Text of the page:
Reading with Children

It’s quite magical: snuggling up with a warm little body, holding a new book, and being filled with the anticipation of the story to come.

What people think reading looks like with toddlers

But let’s be honest, these moments are not often found with toddlers.

What reading usually looks like with toddlers

I was joking with Brian the other day that I have a new way of reading stories. First someone brings me a book and sits in my lap. Then I read the title whilst they are opening the book. I read what words I can before they flip to another page. If the little one in question wanders off I will continue to read the book if it strikes my fancy.

Miss A reading one of her favorite books

I have a secret: I used to hide the fact that I read while working. I felt guilty, that I wasn’t doing my job if I was reading a book while the children were engaged in other activities. Maybe the parents would be upset if they knew that I was reading. But I’ve found something magical in reading while with children: they notice what I’m doing. They want to sit next to me and also read a book. They are intrigued by the book that is holding my attention. Gigi used to ask me about what I was reading, or bring me the book to read her a passage.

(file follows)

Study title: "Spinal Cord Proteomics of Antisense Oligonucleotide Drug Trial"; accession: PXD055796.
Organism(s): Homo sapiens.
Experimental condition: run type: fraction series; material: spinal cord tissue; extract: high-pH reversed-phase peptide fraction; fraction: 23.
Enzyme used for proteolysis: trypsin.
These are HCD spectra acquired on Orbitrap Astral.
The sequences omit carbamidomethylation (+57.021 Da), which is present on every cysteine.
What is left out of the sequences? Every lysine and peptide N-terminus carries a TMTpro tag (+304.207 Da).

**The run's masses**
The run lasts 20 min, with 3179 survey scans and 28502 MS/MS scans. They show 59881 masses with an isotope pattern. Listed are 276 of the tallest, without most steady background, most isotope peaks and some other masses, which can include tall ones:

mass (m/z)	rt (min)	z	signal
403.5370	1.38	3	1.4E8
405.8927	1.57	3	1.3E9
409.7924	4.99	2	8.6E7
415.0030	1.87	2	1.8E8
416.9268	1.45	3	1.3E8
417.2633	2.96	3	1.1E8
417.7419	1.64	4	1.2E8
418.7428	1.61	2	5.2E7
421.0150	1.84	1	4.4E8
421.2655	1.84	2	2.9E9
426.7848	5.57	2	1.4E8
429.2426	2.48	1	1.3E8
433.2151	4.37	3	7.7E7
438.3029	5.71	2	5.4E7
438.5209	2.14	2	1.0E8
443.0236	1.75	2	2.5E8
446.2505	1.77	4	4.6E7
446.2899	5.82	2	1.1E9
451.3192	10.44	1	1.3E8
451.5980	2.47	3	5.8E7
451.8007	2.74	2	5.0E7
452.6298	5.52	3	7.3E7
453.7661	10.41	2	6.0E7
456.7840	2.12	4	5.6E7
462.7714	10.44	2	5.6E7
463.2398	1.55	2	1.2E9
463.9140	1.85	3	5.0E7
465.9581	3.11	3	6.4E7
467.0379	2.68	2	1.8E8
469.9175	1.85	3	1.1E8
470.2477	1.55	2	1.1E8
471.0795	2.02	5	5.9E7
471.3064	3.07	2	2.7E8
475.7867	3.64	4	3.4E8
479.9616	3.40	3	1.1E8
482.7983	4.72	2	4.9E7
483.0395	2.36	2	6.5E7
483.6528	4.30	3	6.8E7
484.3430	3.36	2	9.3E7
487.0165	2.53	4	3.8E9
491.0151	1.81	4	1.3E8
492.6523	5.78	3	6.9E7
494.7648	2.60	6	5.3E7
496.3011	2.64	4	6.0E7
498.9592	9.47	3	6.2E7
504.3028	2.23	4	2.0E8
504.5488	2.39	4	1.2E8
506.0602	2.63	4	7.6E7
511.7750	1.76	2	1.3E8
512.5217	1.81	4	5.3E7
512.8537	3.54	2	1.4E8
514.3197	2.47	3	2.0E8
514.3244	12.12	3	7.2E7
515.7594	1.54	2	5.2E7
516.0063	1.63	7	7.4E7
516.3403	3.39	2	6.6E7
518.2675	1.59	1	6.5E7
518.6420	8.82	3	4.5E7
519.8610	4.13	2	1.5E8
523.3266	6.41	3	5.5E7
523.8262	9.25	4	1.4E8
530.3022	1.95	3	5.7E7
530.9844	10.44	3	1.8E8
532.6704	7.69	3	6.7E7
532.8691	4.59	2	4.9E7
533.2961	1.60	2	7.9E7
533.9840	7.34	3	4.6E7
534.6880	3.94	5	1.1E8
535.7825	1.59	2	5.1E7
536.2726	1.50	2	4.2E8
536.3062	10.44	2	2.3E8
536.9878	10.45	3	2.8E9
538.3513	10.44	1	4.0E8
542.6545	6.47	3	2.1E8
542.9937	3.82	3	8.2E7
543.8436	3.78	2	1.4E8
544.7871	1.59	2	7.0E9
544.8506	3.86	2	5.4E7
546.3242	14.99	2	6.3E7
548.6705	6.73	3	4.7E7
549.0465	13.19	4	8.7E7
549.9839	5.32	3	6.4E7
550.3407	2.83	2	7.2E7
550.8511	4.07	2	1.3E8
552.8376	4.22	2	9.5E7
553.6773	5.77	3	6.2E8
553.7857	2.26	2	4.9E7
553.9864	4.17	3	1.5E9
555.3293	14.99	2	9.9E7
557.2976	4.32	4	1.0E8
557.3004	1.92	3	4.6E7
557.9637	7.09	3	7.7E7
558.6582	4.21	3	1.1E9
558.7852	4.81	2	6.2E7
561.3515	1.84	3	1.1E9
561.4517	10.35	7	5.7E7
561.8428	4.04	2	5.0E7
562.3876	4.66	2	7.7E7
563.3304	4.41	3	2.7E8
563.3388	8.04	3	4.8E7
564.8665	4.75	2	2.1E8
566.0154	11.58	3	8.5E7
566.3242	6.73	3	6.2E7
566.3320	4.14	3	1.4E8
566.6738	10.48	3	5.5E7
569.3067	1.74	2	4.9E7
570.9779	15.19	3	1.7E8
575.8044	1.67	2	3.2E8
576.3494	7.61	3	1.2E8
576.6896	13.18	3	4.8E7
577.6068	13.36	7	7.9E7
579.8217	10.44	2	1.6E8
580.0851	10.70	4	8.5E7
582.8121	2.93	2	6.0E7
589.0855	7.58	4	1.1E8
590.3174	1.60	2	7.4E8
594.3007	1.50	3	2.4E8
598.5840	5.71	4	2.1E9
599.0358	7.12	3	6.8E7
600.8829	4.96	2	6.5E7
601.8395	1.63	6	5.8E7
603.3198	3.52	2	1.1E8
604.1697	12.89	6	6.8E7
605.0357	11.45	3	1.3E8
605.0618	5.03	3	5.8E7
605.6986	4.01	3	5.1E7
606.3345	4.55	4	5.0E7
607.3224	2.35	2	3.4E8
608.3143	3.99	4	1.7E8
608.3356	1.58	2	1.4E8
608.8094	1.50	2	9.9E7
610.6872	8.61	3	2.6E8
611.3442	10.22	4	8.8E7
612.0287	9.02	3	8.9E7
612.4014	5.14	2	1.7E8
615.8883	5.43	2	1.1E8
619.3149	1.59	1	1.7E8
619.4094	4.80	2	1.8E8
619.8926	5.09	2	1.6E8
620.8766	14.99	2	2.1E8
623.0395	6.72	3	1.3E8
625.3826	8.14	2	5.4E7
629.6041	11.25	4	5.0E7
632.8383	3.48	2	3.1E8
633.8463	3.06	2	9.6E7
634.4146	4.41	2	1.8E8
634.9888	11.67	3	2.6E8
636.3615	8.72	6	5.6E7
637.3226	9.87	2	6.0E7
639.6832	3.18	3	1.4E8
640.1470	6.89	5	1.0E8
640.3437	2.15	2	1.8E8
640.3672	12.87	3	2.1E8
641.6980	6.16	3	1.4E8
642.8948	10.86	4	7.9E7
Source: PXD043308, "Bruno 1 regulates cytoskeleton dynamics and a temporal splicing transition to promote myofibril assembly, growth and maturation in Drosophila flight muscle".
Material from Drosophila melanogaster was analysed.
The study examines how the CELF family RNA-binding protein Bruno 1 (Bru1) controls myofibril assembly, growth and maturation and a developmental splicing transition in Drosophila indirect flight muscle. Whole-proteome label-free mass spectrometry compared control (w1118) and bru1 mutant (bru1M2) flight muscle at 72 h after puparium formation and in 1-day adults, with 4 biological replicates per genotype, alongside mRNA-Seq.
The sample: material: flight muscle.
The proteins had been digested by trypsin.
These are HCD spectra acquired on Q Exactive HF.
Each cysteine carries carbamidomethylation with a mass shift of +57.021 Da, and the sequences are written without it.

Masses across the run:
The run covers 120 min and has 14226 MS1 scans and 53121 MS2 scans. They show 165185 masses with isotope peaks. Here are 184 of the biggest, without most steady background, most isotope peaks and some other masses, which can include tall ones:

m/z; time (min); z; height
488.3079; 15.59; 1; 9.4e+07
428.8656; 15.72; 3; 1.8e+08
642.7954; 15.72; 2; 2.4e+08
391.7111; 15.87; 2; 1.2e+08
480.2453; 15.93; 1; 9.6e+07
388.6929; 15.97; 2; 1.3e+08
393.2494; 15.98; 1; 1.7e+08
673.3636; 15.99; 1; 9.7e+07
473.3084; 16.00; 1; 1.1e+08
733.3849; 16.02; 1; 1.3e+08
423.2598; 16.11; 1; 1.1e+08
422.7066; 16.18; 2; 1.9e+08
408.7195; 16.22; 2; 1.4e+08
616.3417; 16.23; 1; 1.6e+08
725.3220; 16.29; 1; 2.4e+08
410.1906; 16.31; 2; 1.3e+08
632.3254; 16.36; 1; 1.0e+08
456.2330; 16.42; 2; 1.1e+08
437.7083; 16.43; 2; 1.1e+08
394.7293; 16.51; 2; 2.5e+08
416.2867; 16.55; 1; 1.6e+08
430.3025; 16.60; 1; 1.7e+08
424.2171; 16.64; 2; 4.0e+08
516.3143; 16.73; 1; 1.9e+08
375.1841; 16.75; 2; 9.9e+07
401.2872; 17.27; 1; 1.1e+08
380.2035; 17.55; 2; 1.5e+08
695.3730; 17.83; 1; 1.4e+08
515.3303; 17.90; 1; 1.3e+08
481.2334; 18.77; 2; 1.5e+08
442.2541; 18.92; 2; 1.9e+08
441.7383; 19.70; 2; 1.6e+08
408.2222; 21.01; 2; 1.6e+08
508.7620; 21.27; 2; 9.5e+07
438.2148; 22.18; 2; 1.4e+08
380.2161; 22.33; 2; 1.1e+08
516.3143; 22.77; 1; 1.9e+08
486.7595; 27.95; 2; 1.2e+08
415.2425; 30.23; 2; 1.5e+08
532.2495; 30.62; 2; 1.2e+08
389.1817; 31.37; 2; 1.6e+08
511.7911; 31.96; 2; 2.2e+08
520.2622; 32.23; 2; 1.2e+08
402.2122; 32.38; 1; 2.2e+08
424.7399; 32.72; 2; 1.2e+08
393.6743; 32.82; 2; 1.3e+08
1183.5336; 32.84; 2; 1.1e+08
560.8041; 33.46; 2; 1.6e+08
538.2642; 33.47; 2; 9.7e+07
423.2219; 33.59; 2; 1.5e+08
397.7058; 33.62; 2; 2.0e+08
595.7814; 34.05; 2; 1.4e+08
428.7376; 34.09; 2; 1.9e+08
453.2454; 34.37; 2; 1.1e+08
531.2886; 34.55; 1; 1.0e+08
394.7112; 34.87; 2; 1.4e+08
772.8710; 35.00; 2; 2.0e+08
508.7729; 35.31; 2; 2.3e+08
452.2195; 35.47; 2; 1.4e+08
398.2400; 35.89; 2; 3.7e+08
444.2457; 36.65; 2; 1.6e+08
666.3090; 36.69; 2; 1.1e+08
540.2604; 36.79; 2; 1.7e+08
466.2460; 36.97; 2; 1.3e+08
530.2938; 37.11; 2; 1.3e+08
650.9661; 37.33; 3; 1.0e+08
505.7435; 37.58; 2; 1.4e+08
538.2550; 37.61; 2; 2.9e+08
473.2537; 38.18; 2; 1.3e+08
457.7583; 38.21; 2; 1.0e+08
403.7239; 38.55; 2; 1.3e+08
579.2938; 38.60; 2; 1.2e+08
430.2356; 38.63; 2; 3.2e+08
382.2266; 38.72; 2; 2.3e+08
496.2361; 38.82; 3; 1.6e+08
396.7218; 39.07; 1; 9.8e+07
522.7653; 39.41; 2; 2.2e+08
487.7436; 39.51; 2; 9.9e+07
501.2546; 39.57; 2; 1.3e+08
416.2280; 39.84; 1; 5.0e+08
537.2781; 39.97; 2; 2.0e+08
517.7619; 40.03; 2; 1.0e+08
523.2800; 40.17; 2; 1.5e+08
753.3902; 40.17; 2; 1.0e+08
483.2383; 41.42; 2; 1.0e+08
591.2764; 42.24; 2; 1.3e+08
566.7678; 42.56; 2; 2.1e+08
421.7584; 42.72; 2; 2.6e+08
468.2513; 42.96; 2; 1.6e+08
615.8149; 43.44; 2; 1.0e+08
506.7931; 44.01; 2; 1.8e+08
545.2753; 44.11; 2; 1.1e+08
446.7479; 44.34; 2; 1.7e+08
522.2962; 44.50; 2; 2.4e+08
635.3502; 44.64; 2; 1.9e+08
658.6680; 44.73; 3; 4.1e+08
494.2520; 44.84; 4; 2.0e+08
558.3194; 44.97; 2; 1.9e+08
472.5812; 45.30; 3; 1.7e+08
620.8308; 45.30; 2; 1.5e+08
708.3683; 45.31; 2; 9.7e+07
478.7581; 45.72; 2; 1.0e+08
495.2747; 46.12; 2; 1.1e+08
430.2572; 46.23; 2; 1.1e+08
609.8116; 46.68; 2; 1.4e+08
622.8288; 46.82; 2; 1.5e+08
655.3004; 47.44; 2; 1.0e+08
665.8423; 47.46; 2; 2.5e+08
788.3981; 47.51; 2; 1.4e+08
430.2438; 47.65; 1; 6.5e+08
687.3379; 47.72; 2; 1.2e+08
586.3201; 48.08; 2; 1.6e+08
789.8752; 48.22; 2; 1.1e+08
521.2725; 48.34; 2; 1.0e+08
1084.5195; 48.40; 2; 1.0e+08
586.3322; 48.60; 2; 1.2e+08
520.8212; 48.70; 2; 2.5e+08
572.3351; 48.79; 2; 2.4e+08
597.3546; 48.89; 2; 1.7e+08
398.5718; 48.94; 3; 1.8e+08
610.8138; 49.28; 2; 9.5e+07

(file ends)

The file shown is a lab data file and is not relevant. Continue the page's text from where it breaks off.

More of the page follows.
I recently won a copy of Emily Plank’s book Discovering the Culture of Childhood (Thank you Redleaf Press!). In a rare quiet moment last week I pulled it out and started to read, quickly grabbing a pen to make passages I particularly enjoyed and jot down questions I had about the text. Fast forward to Monday when I am preparing lunch and enjoying my view from the kitchen of the three older children engrossed with a book on the couch. I was amazed with how much time they were taking with the book, the way they all were hovering around Miss A as she (I assumed) flipped through the pages of their current favorite, I Spy . . .

Notice the face on the cover?


Throughout the pages are small little purple scribbles alongside my notes. I am thankful that it doesn’t make much of an impact on reading the book. And how fitting, as I read about learning and embracing the culture of children, that is so different from that of adulthood, I am given a reminder of how these things aren’t done out of malice or destructive intent, that I need to remove my adult lenses and see things as a child would . . .

. . . and put my pens away.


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